"All I've said is Sept. 15 is not a magic date unless someone wants to make it so," Fehr said. "There's nothing that happens on Sept. 15 if we don't have an agreement, provided nobody says we're going to go on strike or says we're going to lock the doors."
That's the NHLPA's head Donald Fehr reminding everyone that the NHL can continue to play under the current CBA while they negotiate a new one which is something that he's mentioned before. Fehr has taken great pains to present a considered and calm approach to the CBA negotiations. Whether he will succeed in preventing the kind of failed CBA that we got the first time around is another question.
An equally interesting question, to me at least, was which media member would be the first to take the side of the owners during the CBA negotiations. Well, I think we have our answer after the jump.
One aspect of the labor talks bothers me. They originally should have begun right after the All-Star Game. That would have given more time.— Stan Fischler (@StanFischler) August 1, 2012
— Stan Fischler (@StanFischler) August 3, 2012
@stanfischler It didn't have to be this way. Gary Bettman was ready to start talking right after the All-Star Game. Other side stalled.
Set aside the hilarity of Stan Fischler responding to his own tweet two days later because we all know Twitter's buttons are really complicated to figure out for people that have had to move from smoke signals to semaphore through to tin cans and string then through to morse code. Back when I wondered whether members of the MSM (and maybe the blogosphere because they have similar conflicts of interest lololol) that worked for media companies that also have ownership interests in NHL teams would stretch out their muscles and carry the water for the evil owners.
I love the myriad implications in his tweets. The first is that the owners would have dropped this kind of bombshell during the regular season. I'm sure owners would have been lining up to piss off their golden geese. The second is that even though both sides have not been meeting publicly (and having those meetings breathlessly updated with dire predictions of lost seasons) that there has not been any progress. Jesse Spector of the Sporting News' story makes it clear that the latest document dump is just a part of a process begun five months ago:
“In addition, we made a substantial financial data dump five months ago, and they had, I think, auditors go in to do some procedures with at least half of the clubs over the last year. So, the union has, for quite some time, had substantial financial information. They have given us, recently, some additional financial information and other information requests, most of which we don’t understand the relevance to, but which we have been producing. Last night, we gave them the first installment, which was 76,000 pages of information, pursuant to their request.”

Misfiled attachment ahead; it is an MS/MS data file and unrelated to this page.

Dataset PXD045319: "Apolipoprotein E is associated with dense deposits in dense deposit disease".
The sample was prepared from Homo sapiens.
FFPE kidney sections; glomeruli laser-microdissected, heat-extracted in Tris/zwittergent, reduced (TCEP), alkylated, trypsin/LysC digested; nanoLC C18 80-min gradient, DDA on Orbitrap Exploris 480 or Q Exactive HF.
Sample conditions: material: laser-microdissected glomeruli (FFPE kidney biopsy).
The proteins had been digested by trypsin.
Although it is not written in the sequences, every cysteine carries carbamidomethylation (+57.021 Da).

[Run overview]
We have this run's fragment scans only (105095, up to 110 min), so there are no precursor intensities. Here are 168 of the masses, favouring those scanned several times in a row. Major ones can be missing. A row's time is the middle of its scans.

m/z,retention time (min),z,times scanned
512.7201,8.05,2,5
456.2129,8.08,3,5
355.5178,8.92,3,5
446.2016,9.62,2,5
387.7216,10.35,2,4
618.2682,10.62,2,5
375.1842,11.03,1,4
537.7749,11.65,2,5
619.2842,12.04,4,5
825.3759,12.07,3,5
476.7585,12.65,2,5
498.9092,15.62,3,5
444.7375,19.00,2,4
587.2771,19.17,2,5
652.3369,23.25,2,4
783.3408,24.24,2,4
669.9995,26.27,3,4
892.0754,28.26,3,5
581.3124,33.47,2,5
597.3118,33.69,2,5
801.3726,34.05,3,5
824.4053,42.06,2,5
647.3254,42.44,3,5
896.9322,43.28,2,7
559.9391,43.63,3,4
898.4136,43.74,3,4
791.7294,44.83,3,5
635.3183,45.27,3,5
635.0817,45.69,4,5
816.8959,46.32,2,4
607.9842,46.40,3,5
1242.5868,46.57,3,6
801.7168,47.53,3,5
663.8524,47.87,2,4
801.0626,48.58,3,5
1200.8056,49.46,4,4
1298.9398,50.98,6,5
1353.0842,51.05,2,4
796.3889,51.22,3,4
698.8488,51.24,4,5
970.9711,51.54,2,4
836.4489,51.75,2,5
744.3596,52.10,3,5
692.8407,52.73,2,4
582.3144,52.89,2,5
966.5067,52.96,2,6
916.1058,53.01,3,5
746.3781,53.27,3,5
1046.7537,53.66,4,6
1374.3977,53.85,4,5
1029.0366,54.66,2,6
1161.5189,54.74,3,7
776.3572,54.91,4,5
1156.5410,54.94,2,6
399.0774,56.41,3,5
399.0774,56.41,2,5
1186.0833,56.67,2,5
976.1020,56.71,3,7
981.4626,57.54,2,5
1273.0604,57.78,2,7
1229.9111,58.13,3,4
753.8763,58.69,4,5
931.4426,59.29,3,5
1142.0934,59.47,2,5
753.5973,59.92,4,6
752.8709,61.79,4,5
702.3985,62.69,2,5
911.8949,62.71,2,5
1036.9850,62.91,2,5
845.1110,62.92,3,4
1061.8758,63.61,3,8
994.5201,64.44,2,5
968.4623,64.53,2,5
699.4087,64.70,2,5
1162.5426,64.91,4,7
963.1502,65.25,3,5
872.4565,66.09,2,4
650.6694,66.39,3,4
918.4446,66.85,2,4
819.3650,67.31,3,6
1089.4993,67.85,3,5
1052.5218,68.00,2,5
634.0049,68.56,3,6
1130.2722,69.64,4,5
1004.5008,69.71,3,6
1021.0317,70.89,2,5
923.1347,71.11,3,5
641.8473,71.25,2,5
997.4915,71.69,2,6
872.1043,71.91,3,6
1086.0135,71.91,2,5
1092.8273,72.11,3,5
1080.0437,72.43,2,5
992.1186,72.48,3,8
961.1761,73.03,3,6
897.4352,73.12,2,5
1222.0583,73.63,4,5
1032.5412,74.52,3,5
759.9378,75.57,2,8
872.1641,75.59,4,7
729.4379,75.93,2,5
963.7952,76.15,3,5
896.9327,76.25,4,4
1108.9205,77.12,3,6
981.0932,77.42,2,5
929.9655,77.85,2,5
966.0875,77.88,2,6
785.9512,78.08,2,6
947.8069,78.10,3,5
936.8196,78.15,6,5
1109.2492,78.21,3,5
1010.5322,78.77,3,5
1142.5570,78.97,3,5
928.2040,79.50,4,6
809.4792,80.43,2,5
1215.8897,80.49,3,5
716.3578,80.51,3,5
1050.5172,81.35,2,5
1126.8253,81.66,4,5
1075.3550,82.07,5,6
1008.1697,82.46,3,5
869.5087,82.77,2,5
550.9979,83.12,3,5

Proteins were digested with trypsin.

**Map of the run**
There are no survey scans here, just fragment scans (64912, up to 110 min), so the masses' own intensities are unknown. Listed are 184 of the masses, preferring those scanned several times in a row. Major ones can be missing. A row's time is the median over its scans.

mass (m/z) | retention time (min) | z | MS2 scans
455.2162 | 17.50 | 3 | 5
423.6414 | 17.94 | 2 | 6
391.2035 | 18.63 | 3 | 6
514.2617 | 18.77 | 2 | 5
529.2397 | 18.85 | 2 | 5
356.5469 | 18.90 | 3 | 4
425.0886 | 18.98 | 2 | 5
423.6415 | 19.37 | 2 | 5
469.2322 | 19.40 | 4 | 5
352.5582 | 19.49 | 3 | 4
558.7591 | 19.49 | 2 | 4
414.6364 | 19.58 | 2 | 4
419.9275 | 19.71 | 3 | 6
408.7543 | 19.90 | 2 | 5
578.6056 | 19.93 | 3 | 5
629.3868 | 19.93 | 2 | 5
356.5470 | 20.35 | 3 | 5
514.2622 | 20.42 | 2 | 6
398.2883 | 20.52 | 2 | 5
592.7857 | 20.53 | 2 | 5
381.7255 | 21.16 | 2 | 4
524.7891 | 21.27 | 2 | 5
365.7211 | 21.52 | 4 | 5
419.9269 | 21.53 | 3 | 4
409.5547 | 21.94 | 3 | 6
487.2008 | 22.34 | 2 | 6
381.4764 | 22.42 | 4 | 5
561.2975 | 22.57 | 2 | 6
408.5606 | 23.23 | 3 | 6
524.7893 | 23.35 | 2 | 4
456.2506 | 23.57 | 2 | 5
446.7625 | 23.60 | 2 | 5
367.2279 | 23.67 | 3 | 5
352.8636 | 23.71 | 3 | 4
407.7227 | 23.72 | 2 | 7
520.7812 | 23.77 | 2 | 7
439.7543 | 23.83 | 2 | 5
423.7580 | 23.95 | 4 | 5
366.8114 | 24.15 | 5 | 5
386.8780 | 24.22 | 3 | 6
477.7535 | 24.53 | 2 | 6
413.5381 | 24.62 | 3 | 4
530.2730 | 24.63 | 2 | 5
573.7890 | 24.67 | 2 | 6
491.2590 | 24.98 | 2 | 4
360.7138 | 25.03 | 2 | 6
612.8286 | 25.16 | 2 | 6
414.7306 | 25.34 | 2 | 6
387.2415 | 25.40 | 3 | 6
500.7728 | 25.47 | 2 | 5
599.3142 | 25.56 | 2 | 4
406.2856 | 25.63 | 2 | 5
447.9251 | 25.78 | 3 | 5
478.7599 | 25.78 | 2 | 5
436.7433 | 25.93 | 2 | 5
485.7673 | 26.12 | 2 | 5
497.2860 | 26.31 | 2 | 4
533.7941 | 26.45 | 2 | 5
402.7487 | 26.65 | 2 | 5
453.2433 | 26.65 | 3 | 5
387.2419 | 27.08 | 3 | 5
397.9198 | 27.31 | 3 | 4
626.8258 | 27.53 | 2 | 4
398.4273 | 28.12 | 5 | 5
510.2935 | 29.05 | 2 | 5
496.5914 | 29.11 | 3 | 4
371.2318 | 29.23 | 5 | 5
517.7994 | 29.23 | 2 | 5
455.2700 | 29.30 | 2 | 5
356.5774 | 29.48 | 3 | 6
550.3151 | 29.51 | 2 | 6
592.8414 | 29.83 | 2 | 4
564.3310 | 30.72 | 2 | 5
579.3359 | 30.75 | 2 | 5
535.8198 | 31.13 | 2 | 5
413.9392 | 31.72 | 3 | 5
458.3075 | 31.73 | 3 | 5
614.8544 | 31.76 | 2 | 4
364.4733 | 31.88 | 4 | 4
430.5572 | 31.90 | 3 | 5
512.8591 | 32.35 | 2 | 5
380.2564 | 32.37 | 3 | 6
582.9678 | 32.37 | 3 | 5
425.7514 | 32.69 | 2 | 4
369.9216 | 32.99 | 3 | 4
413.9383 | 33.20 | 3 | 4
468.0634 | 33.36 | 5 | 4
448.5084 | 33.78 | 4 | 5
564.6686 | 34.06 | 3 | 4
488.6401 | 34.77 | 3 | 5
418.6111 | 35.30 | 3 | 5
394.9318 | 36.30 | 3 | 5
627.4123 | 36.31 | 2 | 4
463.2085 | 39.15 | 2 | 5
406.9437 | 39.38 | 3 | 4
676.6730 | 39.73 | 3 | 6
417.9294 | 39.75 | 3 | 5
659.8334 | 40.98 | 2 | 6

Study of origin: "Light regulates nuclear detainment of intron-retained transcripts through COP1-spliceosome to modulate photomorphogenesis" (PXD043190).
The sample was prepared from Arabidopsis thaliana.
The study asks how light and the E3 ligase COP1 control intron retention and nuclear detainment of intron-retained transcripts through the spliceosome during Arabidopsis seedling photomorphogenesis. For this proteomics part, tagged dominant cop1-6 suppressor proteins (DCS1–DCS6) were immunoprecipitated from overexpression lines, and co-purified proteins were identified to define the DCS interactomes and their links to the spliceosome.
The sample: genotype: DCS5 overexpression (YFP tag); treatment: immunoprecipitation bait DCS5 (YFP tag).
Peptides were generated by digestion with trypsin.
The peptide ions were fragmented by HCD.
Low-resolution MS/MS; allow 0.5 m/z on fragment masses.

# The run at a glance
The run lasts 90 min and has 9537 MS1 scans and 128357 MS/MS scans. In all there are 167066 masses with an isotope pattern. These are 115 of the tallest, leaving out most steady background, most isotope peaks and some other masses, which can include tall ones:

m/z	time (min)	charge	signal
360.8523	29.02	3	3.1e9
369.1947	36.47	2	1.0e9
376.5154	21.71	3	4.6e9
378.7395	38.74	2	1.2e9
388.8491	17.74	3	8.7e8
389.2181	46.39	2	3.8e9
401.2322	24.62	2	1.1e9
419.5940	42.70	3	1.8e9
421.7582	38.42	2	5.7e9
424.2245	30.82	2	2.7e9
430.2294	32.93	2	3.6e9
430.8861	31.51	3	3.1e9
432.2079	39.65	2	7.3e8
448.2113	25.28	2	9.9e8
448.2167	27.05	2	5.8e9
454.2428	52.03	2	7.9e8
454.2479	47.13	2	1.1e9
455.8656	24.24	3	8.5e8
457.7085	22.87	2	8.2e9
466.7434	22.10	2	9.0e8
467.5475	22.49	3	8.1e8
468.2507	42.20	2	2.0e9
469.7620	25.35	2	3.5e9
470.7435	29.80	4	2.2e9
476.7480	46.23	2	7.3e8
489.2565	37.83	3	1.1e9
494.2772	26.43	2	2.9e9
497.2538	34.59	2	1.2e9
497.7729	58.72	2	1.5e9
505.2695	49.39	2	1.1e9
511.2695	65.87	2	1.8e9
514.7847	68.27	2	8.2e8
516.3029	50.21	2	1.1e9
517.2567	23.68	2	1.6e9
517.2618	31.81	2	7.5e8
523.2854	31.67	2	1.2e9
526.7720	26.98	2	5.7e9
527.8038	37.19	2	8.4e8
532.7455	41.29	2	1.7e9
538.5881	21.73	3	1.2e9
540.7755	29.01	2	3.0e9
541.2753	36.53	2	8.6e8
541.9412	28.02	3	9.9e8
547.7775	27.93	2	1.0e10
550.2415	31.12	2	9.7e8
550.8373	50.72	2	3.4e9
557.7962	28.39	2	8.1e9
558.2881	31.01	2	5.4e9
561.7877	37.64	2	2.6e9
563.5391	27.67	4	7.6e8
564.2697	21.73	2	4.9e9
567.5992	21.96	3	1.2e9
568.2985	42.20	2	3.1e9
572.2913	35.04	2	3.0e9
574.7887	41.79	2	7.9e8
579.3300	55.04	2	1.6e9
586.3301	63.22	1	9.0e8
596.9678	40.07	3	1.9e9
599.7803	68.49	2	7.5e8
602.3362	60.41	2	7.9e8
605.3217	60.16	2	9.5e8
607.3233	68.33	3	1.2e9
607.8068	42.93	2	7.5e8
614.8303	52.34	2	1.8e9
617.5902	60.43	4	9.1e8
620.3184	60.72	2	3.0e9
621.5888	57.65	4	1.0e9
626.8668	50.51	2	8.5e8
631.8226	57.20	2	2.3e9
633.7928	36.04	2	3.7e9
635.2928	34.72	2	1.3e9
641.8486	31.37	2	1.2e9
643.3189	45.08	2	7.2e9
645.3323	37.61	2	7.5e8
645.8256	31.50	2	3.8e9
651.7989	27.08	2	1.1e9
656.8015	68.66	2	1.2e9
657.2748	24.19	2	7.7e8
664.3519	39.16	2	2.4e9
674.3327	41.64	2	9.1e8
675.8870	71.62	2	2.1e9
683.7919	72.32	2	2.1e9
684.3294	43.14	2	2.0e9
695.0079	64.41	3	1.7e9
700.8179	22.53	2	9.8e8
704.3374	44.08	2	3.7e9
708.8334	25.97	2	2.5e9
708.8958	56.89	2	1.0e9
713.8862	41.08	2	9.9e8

I love that Bettman makes it seem like it is an aberration for the side that is preparing to face a 'partner' that is going to cry 'poor' again to want to have every scrap of information that they are due. Donald Fehr would be a fool to be anything less than ruthlessly diligent before the owners begin their 'cost certainty' and 'cheap tickets' song and dance for the assembled crowd.
But why would Fischler jump in on their side? Maybe he's the kind of guy that thinks that regulations are choking business or that the poor owners have a right to make money in a capitalistic endeavour or some other logic that would make someone side with billionaires, multinationals, and people that are richer than God. Or maybe, it's because he is an employee of MSG Network which covers New York sports teams and is, coincidentally of course, owned by Madison Square Garden, Inc. which owns the New York Rangers. That's not to suggest that Fischler's been told to support the owners' position by anyone or that he doesn't actually believe that if the owners' ludicrous proposal is implemented that the structural problems that the NHL faces will be solved. But I am suggesting that an old school guy like Stan probably knows what side his bread is buttered on and it'll be interesting to keep an eye on reporters working for Comcast, Sportsnet, TSN, or in the Canadian cities where reporters generally dangle by puppet strings like Edmonton and Winnipeg. Their coverage of these negotiations will be telling.